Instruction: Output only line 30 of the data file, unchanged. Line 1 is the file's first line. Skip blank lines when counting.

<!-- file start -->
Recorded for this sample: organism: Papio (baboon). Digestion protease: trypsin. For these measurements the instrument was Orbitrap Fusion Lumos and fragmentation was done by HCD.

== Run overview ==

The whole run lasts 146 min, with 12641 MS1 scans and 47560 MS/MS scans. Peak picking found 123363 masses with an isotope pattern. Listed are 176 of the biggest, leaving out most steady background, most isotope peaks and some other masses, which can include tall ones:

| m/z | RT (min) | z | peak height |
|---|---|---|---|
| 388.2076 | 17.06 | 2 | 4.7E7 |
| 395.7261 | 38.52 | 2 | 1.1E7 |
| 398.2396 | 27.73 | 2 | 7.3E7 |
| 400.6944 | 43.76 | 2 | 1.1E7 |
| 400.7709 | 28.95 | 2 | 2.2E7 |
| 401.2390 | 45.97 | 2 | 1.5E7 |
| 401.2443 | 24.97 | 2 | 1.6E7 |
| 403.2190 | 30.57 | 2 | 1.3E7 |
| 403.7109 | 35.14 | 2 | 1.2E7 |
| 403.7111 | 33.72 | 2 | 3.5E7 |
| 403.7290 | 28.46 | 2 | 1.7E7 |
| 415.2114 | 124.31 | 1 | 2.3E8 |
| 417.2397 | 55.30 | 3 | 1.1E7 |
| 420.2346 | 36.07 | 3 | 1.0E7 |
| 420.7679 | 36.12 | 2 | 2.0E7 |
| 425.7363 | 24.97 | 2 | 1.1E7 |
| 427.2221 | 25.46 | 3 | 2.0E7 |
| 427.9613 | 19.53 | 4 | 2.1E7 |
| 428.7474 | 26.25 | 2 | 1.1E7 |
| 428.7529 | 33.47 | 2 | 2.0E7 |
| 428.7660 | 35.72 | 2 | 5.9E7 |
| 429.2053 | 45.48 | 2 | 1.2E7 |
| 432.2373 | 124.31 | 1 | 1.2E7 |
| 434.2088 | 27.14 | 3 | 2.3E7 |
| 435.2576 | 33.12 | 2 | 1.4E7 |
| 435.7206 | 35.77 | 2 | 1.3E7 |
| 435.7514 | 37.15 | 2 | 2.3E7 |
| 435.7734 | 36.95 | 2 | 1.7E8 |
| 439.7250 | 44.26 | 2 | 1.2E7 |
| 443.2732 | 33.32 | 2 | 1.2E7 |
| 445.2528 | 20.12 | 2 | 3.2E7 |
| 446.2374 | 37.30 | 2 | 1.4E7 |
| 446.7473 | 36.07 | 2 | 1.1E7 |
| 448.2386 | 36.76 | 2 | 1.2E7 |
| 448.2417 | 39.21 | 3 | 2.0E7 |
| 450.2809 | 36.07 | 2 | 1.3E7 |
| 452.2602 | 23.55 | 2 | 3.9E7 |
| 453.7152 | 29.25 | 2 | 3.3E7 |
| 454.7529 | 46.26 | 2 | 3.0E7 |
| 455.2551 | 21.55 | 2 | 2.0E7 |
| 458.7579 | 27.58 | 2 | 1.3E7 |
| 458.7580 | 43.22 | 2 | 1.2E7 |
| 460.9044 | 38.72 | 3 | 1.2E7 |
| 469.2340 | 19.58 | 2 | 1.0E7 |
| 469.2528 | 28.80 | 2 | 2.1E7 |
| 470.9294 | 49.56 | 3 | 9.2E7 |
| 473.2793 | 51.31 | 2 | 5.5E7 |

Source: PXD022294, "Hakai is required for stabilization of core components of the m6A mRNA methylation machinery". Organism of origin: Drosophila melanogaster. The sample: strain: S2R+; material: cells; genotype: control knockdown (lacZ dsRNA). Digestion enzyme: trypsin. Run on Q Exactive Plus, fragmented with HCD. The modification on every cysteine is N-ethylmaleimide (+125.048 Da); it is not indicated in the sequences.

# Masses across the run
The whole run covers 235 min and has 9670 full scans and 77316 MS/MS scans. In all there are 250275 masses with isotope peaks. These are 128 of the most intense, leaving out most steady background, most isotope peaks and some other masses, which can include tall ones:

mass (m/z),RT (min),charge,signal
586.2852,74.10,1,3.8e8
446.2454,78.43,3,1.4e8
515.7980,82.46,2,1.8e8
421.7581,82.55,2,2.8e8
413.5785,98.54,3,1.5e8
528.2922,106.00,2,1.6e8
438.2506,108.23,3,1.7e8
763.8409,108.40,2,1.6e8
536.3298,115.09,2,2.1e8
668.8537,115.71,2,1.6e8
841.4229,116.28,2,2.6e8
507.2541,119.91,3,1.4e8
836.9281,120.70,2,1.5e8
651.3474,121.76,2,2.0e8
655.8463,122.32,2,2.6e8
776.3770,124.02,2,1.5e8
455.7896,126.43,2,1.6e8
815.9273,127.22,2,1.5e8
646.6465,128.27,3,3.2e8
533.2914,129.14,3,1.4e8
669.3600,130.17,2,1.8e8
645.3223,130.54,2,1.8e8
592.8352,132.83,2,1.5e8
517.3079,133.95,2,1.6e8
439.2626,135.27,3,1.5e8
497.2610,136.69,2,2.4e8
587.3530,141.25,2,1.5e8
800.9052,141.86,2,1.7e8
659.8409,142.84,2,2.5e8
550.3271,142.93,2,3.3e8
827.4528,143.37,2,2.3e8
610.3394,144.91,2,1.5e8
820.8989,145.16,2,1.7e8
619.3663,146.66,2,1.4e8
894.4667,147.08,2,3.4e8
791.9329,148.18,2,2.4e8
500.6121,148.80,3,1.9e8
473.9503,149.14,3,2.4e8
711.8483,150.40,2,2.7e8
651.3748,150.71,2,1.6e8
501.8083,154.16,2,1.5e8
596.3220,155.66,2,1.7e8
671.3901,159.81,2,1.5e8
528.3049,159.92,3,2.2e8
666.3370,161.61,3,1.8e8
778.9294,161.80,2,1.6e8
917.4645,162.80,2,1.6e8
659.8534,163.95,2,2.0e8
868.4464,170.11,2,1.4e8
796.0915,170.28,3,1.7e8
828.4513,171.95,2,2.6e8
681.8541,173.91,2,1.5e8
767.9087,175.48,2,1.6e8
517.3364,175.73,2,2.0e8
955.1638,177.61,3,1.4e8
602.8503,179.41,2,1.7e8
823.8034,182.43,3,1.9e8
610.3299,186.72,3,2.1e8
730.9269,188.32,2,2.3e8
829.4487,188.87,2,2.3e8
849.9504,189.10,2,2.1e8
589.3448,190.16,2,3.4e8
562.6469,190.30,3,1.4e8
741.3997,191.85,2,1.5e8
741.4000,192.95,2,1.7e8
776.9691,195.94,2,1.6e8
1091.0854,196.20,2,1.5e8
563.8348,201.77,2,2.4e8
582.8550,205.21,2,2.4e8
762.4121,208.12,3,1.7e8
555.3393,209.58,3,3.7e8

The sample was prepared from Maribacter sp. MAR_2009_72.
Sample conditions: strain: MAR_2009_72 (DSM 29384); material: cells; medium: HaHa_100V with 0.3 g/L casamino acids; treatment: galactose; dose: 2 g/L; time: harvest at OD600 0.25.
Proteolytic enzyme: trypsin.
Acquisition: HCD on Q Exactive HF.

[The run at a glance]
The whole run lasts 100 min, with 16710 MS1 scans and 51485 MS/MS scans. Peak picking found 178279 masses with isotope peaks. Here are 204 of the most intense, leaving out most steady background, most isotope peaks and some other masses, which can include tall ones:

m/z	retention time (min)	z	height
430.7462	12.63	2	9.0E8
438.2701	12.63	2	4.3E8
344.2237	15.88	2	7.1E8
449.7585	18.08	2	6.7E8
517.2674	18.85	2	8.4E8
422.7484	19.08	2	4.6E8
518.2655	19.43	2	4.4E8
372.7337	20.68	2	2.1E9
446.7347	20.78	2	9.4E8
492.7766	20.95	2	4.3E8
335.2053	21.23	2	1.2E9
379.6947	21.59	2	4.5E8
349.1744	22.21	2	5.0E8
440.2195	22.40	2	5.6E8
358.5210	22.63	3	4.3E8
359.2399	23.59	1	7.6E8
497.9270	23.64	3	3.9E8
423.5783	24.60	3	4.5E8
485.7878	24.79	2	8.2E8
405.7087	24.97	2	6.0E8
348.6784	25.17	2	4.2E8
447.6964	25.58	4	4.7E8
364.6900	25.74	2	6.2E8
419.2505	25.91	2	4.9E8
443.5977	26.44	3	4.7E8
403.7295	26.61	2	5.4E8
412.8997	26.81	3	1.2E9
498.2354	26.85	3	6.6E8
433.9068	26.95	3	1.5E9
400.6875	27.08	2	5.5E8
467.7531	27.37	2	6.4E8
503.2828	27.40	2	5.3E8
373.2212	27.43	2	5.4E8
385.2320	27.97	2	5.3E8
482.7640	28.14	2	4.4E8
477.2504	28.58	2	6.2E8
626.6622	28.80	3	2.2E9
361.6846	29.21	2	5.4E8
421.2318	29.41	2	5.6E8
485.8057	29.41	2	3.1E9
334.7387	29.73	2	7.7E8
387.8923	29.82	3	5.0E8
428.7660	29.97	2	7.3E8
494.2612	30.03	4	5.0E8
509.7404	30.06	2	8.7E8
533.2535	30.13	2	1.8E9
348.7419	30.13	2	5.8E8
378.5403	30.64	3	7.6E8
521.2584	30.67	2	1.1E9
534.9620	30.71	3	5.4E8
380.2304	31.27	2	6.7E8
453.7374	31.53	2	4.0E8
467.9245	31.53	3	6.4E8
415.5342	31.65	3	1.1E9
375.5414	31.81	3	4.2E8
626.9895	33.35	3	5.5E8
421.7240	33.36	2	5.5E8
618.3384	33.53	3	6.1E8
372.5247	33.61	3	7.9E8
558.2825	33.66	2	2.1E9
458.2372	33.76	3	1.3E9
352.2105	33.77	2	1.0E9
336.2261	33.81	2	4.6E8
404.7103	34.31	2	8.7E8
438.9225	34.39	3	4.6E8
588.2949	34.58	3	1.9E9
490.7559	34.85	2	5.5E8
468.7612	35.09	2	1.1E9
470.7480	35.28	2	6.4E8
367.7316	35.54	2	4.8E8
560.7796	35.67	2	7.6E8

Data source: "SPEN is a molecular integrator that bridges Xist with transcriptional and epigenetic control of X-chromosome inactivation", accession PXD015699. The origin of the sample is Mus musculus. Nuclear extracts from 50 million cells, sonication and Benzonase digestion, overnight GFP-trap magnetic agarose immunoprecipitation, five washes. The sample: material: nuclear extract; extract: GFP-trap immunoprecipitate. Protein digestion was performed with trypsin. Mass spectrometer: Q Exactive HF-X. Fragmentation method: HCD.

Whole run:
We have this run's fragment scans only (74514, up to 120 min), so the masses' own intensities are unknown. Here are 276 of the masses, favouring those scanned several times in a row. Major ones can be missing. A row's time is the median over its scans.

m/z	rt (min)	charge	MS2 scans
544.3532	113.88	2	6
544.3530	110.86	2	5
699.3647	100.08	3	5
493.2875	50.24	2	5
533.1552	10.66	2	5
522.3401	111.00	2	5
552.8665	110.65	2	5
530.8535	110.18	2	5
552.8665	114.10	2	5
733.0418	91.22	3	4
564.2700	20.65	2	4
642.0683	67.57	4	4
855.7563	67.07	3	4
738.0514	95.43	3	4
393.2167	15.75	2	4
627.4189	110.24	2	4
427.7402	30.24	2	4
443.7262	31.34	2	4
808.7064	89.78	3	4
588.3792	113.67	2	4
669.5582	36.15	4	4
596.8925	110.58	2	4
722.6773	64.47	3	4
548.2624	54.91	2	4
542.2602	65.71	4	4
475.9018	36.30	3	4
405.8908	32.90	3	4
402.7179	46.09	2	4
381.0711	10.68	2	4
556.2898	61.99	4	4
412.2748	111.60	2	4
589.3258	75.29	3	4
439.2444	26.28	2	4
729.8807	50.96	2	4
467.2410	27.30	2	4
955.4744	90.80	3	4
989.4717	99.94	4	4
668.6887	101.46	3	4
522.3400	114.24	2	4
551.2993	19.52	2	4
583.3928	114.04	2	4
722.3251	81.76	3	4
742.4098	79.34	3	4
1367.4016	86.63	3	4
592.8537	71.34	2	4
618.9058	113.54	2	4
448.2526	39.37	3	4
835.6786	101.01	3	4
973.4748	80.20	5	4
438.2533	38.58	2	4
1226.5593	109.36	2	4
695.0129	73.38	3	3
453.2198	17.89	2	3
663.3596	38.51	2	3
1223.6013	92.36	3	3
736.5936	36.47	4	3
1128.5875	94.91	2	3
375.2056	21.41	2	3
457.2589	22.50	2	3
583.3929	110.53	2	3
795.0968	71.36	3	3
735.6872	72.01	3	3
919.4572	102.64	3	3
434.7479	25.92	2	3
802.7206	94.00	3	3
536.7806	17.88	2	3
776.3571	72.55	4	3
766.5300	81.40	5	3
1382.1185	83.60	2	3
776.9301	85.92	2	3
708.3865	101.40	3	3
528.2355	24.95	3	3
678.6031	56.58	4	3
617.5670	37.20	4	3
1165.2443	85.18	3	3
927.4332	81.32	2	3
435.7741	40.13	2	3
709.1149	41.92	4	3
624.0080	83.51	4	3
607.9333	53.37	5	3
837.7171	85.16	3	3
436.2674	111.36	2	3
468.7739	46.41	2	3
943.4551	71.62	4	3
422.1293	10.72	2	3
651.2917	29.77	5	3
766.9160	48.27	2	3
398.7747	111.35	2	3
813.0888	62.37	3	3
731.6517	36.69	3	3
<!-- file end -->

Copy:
| 435.2576 | 33.12 | 2 | 1.4E7 |